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Ramp Super Challenge by Helliker and Frugtniet

© Paul Twomey

On 13th June, Matt Helliker and Rhoslyn Frugtniet completed the first ascent of the Ramp "Super" Challenge on  Avon Gorge (Sea Walls Area). The original "Ramp Challenge" was first envisaged by the late and talented Jonathon "Woody" Woods. He came up with a local challenge to climb all the starred routes on the Ramp in one session, in what was then the current CC Avon guide and in order of its pages. For a successful completion the climber would have to lead, free and place all gear on lead before moving onto the next route as though imagining the whole project being to free a multi pitch climb. The Ramp Challenge consisted of 11 routes from E2 - E6 giving a total of 50 E points.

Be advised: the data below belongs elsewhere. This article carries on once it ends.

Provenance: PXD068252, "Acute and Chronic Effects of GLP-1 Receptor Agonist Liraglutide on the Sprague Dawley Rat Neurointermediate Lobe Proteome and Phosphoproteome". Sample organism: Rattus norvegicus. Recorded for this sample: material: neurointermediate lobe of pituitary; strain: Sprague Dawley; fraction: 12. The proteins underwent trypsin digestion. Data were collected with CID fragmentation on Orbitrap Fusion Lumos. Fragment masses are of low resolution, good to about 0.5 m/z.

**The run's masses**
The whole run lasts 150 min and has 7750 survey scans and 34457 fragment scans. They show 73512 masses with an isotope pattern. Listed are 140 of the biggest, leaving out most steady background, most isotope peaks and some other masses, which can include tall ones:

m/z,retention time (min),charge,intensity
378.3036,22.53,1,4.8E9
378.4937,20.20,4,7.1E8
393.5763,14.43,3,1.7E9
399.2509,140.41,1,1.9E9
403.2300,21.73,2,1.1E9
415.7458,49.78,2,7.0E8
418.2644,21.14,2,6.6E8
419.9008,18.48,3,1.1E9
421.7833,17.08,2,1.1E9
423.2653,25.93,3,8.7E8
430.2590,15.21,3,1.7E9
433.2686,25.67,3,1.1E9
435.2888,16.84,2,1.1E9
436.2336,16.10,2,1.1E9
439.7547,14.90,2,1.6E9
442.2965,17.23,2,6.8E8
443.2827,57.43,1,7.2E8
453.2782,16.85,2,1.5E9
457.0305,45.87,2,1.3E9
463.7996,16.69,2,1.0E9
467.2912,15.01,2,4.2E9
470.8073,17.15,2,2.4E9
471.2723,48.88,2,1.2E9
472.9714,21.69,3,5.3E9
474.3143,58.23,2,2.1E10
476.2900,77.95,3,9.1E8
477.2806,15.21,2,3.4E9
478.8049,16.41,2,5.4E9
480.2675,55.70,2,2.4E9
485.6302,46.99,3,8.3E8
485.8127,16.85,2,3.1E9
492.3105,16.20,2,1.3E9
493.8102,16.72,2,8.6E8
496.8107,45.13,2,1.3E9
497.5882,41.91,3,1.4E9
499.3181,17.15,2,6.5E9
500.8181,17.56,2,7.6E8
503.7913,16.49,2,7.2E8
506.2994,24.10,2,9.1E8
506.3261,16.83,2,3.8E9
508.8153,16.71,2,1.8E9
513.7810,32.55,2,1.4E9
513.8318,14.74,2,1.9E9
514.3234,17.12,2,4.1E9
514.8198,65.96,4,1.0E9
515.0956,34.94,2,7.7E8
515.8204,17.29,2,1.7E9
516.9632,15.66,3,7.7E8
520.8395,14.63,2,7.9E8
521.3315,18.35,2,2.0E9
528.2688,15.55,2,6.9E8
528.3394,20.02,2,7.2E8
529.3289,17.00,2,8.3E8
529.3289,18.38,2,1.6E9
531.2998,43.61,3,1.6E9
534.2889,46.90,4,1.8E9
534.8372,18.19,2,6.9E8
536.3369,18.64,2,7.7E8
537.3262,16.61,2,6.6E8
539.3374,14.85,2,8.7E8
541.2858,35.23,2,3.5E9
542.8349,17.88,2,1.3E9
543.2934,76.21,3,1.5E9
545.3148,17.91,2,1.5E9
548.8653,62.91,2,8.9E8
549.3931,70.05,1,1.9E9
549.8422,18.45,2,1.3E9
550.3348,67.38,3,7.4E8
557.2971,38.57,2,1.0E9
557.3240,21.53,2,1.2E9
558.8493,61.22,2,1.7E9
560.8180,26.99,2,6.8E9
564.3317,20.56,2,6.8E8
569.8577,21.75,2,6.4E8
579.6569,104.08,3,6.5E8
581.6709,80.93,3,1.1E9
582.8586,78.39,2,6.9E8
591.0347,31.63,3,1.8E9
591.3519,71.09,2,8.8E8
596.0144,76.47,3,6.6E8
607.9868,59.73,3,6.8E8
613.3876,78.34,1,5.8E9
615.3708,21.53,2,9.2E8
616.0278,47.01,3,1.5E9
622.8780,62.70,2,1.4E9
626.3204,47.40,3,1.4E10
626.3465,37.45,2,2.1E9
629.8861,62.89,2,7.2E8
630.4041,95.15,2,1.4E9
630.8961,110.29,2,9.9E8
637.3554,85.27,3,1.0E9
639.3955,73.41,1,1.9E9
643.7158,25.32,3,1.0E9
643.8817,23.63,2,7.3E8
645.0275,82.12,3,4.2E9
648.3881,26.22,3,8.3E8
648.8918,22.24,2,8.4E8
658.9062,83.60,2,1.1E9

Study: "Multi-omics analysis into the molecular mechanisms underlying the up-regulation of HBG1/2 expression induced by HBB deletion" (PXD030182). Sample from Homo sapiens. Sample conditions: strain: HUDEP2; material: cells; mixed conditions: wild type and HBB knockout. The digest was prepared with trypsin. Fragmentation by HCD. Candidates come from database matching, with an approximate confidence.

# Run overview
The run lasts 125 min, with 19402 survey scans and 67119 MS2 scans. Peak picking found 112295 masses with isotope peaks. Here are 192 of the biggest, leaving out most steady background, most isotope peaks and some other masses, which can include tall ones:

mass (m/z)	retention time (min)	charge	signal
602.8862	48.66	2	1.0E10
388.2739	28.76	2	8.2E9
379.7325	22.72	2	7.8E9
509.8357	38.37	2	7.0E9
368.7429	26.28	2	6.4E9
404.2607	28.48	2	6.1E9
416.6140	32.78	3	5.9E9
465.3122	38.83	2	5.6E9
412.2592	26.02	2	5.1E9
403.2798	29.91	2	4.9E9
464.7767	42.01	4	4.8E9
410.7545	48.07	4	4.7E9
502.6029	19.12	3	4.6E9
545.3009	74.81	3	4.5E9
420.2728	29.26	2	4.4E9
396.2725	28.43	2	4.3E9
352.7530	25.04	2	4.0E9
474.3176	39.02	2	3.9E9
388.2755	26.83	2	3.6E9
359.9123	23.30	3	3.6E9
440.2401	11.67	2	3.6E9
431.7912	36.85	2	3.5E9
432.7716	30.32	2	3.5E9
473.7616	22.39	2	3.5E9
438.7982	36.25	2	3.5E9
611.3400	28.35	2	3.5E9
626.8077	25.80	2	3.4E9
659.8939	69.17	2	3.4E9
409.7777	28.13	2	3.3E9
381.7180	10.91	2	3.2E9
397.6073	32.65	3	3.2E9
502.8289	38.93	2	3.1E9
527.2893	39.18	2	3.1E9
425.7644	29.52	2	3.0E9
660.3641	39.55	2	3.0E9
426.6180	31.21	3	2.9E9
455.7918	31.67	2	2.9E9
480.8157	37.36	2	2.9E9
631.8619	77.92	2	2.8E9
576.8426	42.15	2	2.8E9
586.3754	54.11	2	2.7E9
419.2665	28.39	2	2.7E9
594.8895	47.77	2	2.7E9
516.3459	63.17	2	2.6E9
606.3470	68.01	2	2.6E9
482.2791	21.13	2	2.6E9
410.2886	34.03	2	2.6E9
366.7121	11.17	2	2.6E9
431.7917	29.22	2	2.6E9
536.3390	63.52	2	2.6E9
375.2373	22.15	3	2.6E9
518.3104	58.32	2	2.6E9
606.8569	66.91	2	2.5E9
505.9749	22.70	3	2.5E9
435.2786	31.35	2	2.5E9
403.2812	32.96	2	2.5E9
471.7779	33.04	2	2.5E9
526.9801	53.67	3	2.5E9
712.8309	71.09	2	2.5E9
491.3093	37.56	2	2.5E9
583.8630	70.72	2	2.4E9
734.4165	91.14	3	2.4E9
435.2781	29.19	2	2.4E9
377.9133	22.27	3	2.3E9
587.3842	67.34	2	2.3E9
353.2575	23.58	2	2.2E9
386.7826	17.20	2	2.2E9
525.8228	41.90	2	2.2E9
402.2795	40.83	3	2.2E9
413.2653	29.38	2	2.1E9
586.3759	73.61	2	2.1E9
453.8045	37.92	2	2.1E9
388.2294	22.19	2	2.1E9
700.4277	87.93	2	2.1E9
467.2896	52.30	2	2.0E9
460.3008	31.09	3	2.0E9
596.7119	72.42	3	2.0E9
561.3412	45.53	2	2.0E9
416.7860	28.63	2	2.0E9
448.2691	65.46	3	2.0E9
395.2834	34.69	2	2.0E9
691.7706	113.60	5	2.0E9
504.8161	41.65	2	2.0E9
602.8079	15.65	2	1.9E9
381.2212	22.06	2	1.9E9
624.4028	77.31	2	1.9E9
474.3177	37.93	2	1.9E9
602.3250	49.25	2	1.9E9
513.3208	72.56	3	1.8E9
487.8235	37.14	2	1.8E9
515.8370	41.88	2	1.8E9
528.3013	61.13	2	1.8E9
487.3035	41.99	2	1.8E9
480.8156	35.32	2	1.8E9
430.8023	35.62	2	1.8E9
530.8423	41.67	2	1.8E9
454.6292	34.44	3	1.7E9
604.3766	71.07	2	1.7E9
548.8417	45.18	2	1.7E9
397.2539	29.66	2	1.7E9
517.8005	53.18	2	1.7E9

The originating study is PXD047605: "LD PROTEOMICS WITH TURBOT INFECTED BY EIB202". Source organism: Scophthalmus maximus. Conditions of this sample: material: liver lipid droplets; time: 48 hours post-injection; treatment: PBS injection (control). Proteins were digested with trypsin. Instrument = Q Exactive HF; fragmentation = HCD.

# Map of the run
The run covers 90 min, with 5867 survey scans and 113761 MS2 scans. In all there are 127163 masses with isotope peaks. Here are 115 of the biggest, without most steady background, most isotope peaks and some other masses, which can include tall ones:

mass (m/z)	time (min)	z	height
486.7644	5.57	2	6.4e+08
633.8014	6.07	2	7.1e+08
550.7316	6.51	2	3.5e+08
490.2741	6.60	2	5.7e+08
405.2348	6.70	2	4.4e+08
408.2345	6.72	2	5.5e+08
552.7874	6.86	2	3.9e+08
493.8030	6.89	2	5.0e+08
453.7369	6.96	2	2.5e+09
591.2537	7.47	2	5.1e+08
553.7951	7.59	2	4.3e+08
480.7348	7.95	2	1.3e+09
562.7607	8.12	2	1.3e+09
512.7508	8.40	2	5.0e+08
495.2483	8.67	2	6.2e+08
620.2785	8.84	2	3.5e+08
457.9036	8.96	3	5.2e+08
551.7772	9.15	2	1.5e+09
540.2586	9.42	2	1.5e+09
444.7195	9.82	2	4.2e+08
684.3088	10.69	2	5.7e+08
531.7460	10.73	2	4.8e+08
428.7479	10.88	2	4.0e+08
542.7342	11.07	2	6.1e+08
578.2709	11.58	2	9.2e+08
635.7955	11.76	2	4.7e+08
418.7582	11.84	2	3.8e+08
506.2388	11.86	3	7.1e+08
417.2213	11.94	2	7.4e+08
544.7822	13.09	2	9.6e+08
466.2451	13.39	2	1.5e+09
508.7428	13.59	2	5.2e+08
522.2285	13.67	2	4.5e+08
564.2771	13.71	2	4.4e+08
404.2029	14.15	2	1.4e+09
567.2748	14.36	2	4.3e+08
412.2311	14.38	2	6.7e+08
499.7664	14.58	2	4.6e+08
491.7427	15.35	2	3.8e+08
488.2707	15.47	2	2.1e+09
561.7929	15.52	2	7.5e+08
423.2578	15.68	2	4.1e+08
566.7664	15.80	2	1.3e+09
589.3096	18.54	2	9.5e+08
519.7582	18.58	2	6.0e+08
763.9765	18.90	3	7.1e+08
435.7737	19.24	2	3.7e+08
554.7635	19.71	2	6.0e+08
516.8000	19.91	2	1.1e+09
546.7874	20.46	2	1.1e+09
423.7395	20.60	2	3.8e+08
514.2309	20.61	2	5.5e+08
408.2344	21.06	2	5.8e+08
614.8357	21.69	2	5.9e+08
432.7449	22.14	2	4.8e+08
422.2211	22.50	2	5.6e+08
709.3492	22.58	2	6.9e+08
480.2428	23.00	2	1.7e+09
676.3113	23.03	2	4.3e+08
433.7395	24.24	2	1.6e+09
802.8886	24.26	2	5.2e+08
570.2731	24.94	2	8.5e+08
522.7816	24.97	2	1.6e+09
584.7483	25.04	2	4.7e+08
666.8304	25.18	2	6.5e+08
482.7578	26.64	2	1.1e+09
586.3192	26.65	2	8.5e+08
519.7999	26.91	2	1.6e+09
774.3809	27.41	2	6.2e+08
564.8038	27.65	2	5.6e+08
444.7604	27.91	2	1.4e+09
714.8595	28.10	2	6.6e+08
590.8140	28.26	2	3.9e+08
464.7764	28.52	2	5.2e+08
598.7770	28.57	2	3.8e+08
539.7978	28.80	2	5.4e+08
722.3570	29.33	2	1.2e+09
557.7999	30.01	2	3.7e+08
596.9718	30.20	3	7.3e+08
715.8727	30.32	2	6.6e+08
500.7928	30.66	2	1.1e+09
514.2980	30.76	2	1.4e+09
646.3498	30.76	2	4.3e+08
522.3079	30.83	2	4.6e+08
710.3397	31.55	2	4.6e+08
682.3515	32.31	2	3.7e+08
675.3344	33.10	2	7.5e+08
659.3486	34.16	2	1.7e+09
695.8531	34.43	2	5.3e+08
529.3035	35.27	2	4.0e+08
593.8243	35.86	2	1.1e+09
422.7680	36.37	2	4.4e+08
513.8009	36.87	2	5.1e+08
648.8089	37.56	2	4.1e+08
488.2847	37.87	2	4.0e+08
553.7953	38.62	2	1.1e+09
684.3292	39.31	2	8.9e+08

Matt and Roz look over the project   © Paul Twomey
Matt and Roz look over the project
© Paul Twomey

A few strong teams attempted Woody's project, getting close only to be shut down by darkness, wet holds and exploding forearms. It wasn't until 13th November 2016, after an earlier attempt, that Ollie Benzie and Mike Coles succeeded on the Ramp Challenge only days before the new 2017 guidebook went to press, sharing leads. This was just as well, as in the new guidebook a certain Martin Crocker added a further 4 starred routes to the Upper Wall setting the bar even higher: 15 routes, 60 E points and 286 metres of climbing.

The Ramp "Super" Challenge was born.

Matt on the crux of "Low Police Profile" E6 6b, route 4   © Ollie Keynes
Matt on the crux of "Low Police Profile" E6 6b, route 4
© Ollie Keynes